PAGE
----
A policy of appeasement didn’t prevent World War Two, but yet in the modern day backlash to the atrocities being witnessed across the globe, does combative response not make us guilty of terrorism too? Never forget that in choosing to bear arms ourselves and send troops and bomb laden planes to places where terrorist targets are known, we too will be killing the innocent in order to satisfy our need to bring the guilty to justice.

In order to strike at terrorism, you have to understand the root of the problem. It’s like a tree. You can cut off its branches to try to control it, but to stop it growing completely, you have to look at its roots. What makes a terrorist? Is it religious ideology? Is it a pandering to power or is it much more simplistic than that?

Look at the reasons why people chose to revolt – and that’s what terrorism is. It’s a revolution against a government perceived to be doing nothing for its subjects – some political protagonists will disguise it as a religious routing but it isn’t.  It’s about power, nothing more.  So what makes a terrorist? Try social injustice, unemployment, lack of education, and social inequality for starters. It’s easy to brainwash and coerce someone who feels that their basic fundamental rights have been taken away from them, and throw into the mix the promise of everlasting paradise and you’ve got people who will be more than willing to press the button, or wield the knife.

Am I saying that every deprived person has the capacity to become a terrorist? Potentially, yes.  You might not think this is the case – ‘it would never happen here’ – but you’ve only got to look across the Irish Sea to know that indeed it did happen here.  What was the IRA feeding on, if it wasn’t the deprivation of their fundamental right to home rule, thinly disguised as a battle between Catholicism and Protestant protagonists for power?

So what do we wield, the pen or the sword? In the immediate aftermath of the Manchester bombing last night, it’s easy for everyone to expostulate and grow indignant that we should be somehow striking back at those responsible. Yes, we should be.  Our country and its people has a fundamental right to be able to exist peaceably but it’s how we achieve that peace that needs to be carefully weighed up by those in the echelons of power, otherwise the only thing that we achieve is to become terrorists ourselves.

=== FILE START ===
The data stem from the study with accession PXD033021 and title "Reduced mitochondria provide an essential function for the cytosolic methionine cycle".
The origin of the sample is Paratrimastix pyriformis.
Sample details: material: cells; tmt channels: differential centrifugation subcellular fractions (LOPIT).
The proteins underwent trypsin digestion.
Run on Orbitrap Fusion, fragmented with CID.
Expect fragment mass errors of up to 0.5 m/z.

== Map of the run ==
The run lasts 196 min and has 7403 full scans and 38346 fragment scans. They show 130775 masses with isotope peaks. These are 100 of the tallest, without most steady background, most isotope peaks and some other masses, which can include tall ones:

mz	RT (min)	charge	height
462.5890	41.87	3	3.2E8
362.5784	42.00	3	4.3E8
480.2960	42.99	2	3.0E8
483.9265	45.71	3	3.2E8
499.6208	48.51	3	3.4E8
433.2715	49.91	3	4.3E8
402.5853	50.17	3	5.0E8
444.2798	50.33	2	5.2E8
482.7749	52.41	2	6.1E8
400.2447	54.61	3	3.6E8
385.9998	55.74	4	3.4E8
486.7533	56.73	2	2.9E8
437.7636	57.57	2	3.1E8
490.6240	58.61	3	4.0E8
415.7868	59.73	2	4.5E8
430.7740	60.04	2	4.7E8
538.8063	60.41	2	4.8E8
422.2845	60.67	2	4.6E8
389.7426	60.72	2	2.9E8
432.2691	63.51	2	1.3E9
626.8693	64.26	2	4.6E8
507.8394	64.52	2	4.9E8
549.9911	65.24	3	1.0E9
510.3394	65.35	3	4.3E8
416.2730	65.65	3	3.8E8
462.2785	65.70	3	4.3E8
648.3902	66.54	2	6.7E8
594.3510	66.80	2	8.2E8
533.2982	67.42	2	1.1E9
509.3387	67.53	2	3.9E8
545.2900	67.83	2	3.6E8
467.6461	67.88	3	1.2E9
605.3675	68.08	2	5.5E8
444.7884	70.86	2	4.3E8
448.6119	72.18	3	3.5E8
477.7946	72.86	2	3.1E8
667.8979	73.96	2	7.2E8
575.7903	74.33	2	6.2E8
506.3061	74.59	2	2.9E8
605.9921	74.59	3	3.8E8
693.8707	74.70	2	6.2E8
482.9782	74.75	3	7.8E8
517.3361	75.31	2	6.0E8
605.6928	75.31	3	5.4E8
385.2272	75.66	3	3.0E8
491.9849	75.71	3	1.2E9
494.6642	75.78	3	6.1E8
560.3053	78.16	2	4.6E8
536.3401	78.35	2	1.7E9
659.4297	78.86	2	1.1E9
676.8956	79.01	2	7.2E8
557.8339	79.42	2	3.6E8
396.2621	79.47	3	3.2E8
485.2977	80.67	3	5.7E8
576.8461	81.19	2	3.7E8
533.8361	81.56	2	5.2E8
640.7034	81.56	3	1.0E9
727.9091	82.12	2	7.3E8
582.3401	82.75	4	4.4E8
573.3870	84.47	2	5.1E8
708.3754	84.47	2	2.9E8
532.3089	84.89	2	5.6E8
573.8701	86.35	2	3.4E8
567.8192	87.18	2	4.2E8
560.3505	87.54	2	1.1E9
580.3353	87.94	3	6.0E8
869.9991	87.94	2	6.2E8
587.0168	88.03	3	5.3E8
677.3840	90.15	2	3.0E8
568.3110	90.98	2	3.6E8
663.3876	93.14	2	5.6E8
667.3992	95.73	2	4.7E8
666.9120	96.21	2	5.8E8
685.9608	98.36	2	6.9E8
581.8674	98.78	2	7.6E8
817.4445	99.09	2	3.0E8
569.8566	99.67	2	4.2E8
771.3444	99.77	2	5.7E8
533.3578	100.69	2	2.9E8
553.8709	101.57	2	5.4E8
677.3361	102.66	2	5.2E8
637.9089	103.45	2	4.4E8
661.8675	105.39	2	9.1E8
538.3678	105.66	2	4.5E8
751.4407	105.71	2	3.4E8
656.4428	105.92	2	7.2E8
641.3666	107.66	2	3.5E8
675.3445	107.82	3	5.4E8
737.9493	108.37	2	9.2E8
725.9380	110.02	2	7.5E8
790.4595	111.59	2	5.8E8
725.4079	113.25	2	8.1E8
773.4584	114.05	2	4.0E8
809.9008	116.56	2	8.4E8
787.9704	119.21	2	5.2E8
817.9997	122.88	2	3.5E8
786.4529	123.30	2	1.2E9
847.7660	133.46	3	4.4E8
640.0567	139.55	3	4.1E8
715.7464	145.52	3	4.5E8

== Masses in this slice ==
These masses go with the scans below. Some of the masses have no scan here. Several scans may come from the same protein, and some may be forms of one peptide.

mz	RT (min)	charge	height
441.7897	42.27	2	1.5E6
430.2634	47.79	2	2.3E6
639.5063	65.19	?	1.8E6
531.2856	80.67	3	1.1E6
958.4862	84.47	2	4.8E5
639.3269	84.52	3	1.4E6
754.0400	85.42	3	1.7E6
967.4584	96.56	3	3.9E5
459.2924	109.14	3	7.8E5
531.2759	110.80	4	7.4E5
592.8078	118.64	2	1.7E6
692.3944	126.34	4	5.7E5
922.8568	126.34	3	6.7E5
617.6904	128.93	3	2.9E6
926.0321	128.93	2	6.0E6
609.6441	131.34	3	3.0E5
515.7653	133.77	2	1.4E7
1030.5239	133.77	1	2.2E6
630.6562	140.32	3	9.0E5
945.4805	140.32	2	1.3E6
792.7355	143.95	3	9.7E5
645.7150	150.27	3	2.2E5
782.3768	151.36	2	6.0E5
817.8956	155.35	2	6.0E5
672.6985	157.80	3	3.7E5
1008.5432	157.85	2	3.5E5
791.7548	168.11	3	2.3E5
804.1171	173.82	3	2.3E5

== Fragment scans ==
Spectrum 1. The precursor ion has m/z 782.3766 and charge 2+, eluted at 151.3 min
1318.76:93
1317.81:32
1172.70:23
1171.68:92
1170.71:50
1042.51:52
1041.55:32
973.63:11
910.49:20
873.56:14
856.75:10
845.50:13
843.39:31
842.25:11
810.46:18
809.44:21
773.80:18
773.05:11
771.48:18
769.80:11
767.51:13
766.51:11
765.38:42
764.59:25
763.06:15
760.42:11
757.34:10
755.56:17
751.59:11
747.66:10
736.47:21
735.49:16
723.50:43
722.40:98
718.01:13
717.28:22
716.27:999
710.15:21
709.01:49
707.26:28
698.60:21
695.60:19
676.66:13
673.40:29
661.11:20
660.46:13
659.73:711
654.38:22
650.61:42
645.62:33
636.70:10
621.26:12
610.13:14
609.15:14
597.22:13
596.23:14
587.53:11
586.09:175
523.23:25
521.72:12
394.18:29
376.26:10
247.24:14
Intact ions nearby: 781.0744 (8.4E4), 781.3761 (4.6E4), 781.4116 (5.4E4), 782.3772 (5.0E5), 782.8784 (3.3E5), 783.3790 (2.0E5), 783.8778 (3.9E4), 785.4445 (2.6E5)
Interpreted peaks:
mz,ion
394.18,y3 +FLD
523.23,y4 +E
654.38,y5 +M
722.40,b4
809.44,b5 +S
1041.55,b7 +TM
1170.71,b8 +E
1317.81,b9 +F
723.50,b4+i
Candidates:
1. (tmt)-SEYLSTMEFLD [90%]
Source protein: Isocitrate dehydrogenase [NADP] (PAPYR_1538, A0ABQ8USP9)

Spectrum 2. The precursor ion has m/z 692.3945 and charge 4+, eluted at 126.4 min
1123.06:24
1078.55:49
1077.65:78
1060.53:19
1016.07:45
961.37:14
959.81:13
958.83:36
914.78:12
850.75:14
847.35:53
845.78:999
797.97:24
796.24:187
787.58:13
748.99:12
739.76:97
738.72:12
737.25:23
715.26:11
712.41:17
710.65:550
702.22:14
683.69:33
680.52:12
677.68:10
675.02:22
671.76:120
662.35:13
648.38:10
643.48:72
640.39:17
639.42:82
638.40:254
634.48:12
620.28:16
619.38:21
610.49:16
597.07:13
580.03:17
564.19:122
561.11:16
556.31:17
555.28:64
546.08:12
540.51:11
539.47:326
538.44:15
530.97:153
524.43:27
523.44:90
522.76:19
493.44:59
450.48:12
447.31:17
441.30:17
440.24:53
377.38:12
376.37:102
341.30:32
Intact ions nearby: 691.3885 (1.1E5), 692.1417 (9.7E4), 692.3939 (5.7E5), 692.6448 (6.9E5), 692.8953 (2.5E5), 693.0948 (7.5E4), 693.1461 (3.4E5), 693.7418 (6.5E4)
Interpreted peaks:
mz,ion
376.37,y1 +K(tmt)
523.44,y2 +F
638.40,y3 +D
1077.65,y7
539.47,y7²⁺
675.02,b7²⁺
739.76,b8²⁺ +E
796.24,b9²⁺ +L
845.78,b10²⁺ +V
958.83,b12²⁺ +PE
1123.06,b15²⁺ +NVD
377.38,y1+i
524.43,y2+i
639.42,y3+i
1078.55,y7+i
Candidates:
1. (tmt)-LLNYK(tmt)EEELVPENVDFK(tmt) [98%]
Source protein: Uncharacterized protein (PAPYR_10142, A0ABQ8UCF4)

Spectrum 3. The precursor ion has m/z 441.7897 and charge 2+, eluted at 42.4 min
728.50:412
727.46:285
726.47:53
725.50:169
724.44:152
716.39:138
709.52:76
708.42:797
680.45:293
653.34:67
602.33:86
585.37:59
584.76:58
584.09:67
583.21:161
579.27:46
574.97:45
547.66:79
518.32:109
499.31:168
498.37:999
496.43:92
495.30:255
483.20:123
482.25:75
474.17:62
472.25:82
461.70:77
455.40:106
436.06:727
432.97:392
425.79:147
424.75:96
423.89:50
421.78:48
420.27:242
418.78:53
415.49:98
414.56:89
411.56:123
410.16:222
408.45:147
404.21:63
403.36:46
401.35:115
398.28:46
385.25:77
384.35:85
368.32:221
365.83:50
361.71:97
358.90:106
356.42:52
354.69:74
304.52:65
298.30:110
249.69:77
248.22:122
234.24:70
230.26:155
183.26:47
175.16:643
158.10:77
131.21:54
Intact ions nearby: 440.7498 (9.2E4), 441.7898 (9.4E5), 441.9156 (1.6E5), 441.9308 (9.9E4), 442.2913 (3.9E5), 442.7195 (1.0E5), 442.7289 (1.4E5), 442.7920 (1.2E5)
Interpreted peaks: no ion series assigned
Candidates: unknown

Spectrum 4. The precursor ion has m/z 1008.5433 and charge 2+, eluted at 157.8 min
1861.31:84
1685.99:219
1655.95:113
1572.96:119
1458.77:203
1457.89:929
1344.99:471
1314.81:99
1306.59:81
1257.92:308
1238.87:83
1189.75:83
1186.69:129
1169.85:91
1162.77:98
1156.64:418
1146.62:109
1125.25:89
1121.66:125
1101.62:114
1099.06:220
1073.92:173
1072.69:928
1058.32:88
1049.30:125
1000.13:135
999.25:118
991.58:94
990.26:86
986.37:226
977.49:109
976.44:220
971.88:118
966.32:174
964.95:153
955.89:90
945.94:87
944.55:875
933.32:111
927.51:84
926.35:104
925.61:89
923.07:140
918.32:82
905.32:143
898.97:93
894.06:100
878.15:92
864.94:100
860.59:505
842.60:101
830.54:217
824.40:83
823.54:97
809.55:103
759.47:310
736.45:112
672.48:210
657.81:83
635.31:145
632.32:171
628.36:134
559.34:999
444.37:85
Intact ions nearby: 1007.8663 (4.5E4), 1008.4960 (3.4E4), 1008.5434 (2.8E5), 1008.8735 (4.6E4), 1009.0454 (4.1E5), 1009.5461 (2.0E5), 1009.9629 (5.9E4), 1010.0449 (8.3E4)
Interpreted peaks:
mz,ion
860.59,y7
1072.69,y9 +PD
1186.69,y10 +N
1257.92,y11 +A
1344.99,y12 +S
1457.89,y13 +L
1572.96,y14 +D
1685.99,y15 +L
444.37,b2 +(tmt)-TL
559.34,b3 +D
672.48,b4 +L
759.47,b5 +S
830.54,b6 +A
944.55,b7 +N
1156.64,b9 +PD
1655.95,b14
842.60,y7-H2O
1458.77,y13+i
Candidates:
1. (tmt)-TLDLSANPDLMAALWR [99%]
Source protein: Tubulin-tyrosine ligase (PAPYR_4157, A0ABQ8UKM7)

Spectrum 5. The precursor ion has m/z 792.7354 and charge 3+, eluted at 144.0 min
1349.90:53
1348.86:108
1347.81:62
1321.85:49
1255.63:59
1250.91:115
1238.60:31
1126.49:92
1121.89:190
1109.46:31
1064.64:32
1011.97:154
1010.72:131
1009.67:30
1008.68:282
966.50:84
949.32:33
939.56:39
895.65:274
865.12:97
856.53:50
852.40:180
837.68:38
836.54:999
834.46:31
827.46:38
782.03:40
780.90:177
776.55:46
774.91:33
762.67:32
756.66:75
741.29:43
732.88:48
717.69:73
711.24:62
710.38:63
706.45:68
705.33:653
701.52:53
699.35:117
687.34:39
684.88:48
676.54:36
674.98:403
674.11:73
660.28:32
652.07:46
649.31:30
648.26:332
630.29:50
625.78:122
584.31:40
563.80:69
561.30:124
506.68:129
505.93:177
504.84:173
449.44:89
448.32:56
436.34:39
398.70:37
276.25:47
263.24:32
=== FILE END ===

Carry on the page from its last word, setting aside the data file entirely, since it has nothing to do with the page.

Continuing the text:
© Amy J Steinberg 2017






4 thoughts on “Does A War On Terrorism Only Make Us Terrorists, Too?

  1. Brilliantly written once again Jane. How awful it was to wake up to the knowledge of this terrible incident. At least I was able to wake up. My thoughts and condolences to the victims and their families also X

    1. Thank you Carol. Not a blog that you’d exactly enjoy, but one rather that tries to engage the mind in a dreadfully sad and despicable act of cowardice.

  2. That’s a great piece. Thoughtful, and thought-provoking. And, for what it’s worth, I agree with you.
    There is no easy solution to this. I was walking through Birmingham on the night of the pub bombings in 1974, and saw the aftermath of that disgusting act. The answer is not to look at the ravings of the extremists of whichever group of people are perpetrating these atrocities, but to work together with international bodies to deal with the issues abroad, and not think the answer is to bomb the living daylights out of a place, trying by force to bring people round to our way of thinking. Are we not also state-sponsored terrorists, in that sense?

    1. Thanks, Gerald. I’m glad you found the blog thought provoking. People need to think about this. All killing is senseless whether it’s an act of terrorism or retaliation. It’s the innocent who pay the price and the innocent are the ones we should be protecting.